Rafa is back. Nadal played, at least for two sets, a good match, obviously if compared to his late 2009 standards. Pushed practiacally during just the first set by Luczak in the first two rounds, the Mallorcan faced the first decent obstacle in his Australian Open title defence. And Kohlschreiber (Kohli from now on, fogive me it's easier to write) is a kind of player he tends to suffer- He serves well, he's brilliant, mainly on the backhand side, and he likes playing it down the line with the ball bouncing deep and low. And, the more, he had already won a pair of sets against Nadal, in the 2007 Australian Open and next year, at Doha.
Anyway, for two sets, the result seemed granted. Not that Kohli was completely overpowered. He was simply not capable of maximising the chances he had, and against Nadal wasting seven break points in the second set is franky too much to hope in a different outcome. The German paid also the 38 unforced errors registered at the end of the second set, although the Australian statsmen are not so credible when compiling it having not apparently perfectly digested the difference between forced and unforced errors.
After 110 minutes the score was 64 62 Nadal but the the truth hidden behind numbers was not immediately evident. Kohli forced the stages in the opening games and as broken to 2-3 at the first chance. He saved to break points in each of the subsequent two service games, didn't transform any out the seven, opened with his forehand some breach going 0-15 and 15-30 with Nadal serving for set, but his being left undone condamned him.
And the German paid mentally in the second: he was broken soon despite being 40-0 up and the Mallorcan rushed to a 6-2 partial, clinched with a shocking forehand winner from an extreme angle. "It was one of the best forehands in my life probably" he said in the press conference. For the crowdit became hard to think that the immediate future. Not for a pair of young fans of the Mallorcan wearing the shirts of Fabregas and Torres, who believed Rafa didn't feel good and that he was meant to suffer for another pair of sets with relative thrilling for the final outcome.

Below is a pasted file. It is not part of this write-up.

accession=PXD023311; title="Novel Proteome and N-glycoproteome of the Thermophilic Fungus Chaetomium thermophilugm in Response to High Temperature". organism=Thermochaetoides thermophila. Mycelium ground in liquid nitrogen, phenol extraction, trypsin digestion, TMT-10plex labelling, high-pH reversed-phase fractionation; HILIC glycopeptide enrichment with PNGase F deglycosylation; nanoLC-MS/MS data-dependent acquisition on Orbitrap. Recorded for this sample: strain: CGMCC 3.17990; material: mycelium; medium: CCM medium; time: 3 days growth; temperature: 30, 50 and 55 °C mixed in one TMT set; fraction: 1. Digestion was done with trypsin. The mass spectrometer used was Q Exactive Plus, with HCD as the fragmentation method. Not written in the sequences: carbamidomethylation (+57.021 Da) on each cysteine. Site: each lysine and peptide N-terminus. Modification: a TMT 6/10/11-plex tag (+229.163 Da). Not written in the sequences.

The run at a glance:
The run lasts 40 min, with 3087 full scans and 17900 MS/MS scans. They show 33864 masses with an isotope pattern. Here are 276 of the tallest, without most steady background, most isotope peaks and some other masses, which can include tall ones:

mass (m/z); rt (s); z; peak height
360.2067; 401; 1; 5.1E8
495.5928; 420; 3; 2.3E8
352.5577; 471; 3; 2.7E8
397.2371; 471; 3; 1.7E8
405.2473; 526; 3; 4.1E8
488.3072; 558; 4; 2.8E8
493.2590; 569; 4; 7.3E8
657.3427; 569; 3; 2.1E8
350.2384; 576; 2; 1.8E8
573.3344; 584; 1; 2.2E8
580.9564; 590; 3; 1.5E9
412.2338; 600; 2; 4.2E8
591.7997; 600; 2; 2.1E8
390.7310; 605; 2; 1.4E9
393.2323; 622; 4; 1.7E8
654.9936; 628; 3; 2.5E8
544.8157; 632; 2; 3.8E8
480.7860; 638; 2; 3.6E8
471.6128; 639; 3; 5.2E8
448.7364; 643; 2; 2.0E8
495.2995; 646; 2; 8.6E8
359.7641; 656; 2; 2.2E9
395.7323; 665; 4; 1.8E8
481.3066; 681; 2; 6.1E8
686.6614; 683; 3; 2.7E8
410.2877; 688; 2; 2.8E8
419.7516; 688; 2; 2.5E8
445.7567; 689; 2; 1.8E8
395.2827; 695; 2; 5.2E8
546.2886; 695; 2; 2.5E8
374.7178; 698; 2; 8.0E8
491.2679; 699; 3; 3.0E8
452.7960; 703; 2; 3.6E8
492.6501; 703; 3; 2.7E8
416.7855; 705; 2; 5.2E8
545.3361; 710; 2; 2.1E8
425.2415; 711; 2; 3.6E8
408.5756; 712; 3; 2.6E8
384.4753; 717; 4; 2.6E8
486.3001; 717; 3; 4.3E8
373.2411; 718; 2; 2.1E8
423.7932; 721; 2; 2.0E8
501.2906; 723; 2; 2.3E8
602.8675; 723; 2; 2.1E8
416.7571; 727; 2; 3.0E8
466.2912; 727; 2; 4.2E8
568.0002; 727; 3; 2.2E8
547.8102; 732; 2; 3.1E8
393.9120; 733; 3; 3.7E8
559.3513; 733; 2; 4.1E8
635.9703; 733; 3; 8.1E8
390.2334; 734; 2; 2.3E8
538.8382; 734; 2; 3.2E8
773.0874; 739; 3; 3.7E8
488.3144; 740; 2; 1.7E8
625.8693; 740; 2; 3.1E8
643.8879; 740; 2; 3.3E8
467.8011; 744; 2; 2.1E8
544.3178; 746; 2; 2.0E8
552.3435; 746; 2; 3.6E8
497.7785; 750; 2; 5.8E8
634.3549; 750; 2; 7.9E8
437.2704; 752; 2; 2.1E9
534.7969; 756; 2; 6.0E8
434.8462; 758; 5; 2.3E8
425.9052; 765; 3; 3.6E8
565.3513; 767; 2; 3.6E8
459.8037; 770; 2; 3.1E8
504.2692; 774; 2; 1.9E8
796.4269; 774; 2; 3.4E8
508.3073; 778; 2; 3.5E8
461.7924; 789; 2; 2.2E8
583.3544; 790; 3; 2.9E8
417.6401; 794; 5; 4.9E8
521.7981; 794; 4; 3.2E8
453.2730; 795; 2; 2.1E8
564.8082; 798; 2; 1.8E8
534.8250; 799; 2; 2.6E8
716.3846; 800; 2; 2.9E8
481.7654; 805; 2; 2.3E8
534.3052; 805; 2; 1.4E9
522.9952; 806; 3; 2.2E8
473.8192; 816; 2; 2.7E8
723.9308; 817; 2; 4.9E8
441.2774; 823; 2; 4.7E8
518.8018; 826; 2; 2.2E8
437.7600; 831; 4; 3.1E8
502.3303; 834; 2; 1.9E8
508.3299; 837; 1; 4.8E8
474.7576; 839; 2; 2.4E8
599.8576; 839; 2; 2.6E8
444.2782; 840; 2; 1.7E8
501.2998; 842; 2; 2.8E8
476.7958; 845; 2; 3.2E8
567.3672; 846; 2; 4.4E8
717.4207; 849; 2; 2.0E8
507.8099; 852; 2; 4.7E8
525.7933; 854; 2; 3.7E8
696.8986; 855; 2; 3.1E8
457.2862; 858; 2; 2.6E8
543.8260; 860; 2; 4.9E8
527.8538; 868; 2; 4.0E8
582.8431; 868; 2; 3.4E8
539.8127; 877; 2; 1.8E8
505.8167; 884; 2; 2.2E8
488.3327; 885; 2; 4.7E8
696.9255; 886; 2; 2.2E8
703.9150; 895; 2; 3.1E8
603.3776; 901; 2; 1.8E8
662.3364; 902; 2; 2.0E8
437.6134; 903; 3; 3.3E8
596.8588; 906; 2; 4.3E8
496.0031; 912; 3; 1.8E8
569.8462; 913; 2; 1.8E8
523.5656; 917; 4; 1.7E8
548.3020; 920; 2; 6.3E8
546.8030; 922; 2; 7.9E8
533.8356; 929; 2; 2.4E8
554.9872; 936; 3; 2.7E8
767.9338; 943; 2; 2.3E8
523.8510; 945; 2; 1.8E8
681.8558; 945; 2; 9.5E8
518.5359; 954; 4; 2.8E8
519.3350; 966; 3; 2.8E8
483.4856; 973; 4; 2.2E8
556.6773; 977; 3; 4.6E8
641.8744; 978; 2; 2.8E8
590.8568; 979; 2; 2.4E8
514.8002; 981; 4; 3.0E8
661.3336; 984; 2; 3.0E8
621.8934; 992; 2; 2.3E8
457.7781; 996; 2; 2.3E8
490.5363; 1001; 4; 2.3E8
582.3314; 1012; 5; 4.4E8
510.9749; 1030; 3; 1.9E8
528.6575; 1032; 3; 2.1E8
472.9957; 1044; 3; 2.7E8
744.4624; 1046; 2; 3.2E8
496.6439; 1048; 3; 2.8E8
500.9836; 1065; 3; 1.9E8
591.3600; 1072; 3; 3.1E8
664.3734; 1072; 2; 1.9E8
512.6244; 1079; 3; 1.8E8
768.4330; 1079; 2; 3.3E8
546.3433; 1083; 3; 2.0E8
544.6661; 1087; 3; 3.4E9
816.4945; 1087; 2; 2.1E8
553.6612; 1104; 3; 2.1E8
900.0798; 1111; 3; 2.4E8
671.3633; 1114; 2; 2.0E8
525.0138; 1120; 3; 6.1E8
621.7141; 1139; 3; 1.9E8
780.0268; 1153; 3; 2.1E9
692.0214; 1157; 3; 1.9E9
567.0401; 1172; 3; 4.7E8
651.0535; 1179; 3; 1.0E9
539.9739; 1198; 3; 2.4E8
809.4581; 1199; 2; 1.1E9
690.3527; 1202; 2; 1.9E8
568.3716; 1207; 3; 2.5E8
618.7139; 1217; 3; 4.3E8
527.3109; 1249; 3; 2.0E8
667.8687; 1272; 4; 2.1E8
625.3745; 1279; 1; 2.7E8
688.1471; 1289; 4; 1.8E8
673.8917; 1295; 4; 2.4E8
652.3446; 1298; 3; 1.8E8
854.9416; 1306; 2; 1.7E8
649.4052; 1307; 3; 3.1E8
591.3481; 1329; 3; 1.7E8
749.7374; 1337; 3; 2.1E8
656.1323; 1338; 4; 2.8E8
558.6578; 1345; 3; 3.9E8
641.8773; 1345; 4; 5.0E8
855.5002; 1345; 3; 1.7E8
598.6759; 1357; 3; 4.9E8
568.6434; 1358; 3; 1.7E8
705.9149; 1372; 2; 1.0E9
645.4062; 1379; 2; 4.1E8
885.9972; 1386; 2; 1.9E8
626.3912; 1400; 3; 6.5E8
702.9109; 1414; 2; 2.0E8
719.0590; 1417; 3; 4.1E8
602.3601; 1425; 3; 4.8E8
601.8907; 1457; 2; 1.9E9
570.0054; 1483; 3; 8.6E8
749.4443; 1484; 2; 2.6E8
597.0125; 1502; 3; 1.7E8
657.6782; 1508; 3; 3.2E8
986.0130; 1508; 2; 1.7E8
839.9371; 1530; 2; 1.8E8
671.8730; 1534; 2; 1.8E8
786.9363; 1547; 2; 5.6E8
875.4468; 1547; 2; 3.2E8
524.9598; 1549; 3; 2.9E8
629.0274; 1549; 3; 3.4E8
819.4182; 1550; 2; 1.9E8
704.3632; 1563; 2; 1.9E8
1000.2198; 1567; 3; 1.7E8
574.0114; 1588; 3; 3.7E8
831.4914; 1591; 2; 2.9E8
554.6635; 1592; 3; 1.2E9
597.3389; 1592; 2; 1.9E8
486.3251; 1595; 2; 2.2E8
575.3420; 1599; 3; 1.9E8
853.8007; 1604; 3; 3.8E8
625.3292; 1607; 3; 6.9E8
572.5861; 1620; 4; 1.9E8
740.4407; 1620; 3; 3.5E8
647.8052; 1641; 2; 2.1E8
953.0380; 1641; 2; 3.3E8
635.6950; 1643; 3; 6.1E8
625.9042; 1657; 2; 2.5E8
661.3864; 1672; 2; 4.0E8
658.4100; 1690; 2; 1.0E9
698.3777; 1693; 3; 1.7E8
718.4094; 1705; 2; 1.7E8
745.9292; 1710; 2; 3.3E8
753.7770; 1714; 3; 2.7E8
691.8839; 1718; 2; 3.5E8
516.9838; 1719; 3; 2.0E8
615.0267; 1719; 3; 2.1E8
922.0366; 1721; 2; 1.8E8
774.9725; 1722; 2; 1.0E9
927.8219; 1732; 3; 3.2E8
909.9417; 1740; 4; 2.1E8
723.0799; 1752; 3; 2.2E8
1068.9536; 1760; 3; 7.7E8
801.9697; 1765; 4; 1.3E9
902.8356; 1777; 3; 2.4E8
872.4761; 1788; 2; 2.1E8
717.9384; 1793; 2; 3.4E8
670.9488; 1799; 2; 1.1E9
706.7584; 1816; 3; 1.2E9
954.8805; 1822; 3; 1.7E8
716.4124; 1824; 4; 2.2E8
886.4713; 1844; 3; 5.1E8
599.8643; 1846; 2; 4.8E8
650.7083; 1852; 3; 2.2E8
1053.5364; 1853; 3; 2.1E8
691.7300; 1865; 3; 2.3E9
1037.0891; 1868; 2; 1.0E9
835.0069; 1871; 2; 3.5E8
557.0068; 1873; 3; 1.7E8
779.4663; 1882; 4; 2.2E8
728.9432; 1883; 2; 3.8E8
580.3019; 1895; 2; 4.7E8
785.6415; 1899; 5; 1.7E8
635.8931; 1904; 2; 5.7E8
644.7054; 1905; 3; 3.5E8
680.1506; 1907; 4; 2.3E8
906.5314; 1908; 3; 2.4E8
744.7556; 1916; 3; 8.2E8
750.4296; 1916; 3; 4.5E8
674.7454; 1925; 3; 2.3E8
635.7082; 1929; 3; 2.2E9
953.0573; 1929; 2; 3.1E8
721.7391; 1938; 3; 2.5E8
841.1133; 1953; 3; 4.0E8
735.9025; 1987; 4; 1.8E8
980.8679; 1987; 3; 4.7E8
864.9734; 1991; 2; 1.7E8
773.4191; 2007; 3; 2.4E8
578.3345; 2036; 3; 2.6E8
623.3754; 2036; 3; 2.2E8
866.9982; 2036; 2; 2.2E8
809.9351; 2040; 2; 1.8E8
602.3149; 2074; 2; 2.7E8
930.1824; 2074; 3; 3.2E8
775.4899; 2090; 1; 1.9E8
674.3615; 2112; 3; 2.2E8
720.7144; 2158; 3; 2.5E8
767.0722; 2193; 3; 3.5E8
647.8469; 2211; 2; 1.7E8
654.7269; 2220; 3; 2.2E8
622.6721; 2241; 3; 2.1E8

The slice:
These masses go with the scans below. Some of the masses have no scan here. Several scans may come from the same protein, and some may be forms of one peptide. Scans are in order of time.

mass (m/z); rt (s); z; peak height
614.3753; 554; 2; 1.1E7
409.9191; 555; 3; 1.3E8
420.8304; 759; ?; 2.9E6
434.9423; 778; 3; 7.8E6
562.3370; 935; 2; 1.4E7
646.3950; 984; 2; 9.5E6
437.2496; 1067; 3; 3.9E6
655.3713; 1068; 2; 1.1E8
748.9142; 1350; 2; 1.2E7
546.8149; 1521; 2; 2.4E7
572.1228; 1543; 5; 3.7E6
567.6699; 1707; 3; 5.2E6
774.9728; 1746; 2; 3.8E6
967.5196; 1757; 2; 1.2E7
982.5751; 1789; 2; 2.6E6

They were right. Kohli broke, thanks to a delicate volley and a deppo forehand winner and went 3-0 up in a flash and repeated himself: 5-2, serve, and set frozen when Nadal netted from the baseline.
The fourth set is the perfect image of the German, whose beauty doesn't correspond to performance and results: a dream of pure, sterile play abruptly finished in the key moments. In the fourth, they went on with serve till 3-3, then Rafa found an astonishing forehand from the angle and a winning return to go 4-3 up. But he hasn't calculated the German pride: Kohli broke back in a game full of brilliant winners: a pass down the line from Nadal following a flat volley; second-serve aces; almost every shot was hit cleanly and forced cheers. But, again, at 5-5, Kohli over-hit a forehand. His fate was written. Rafa served for the match and didn't overturn it.
Leaving outside the question of grades, Rafa is showing increasing self-confidence, although in the last two sets he started to play shorter, sign of a certain frailty not yet totally absorbed. The progresses from the World Tour Finals to Melbourne are indisputable. But they couldn't be enough yet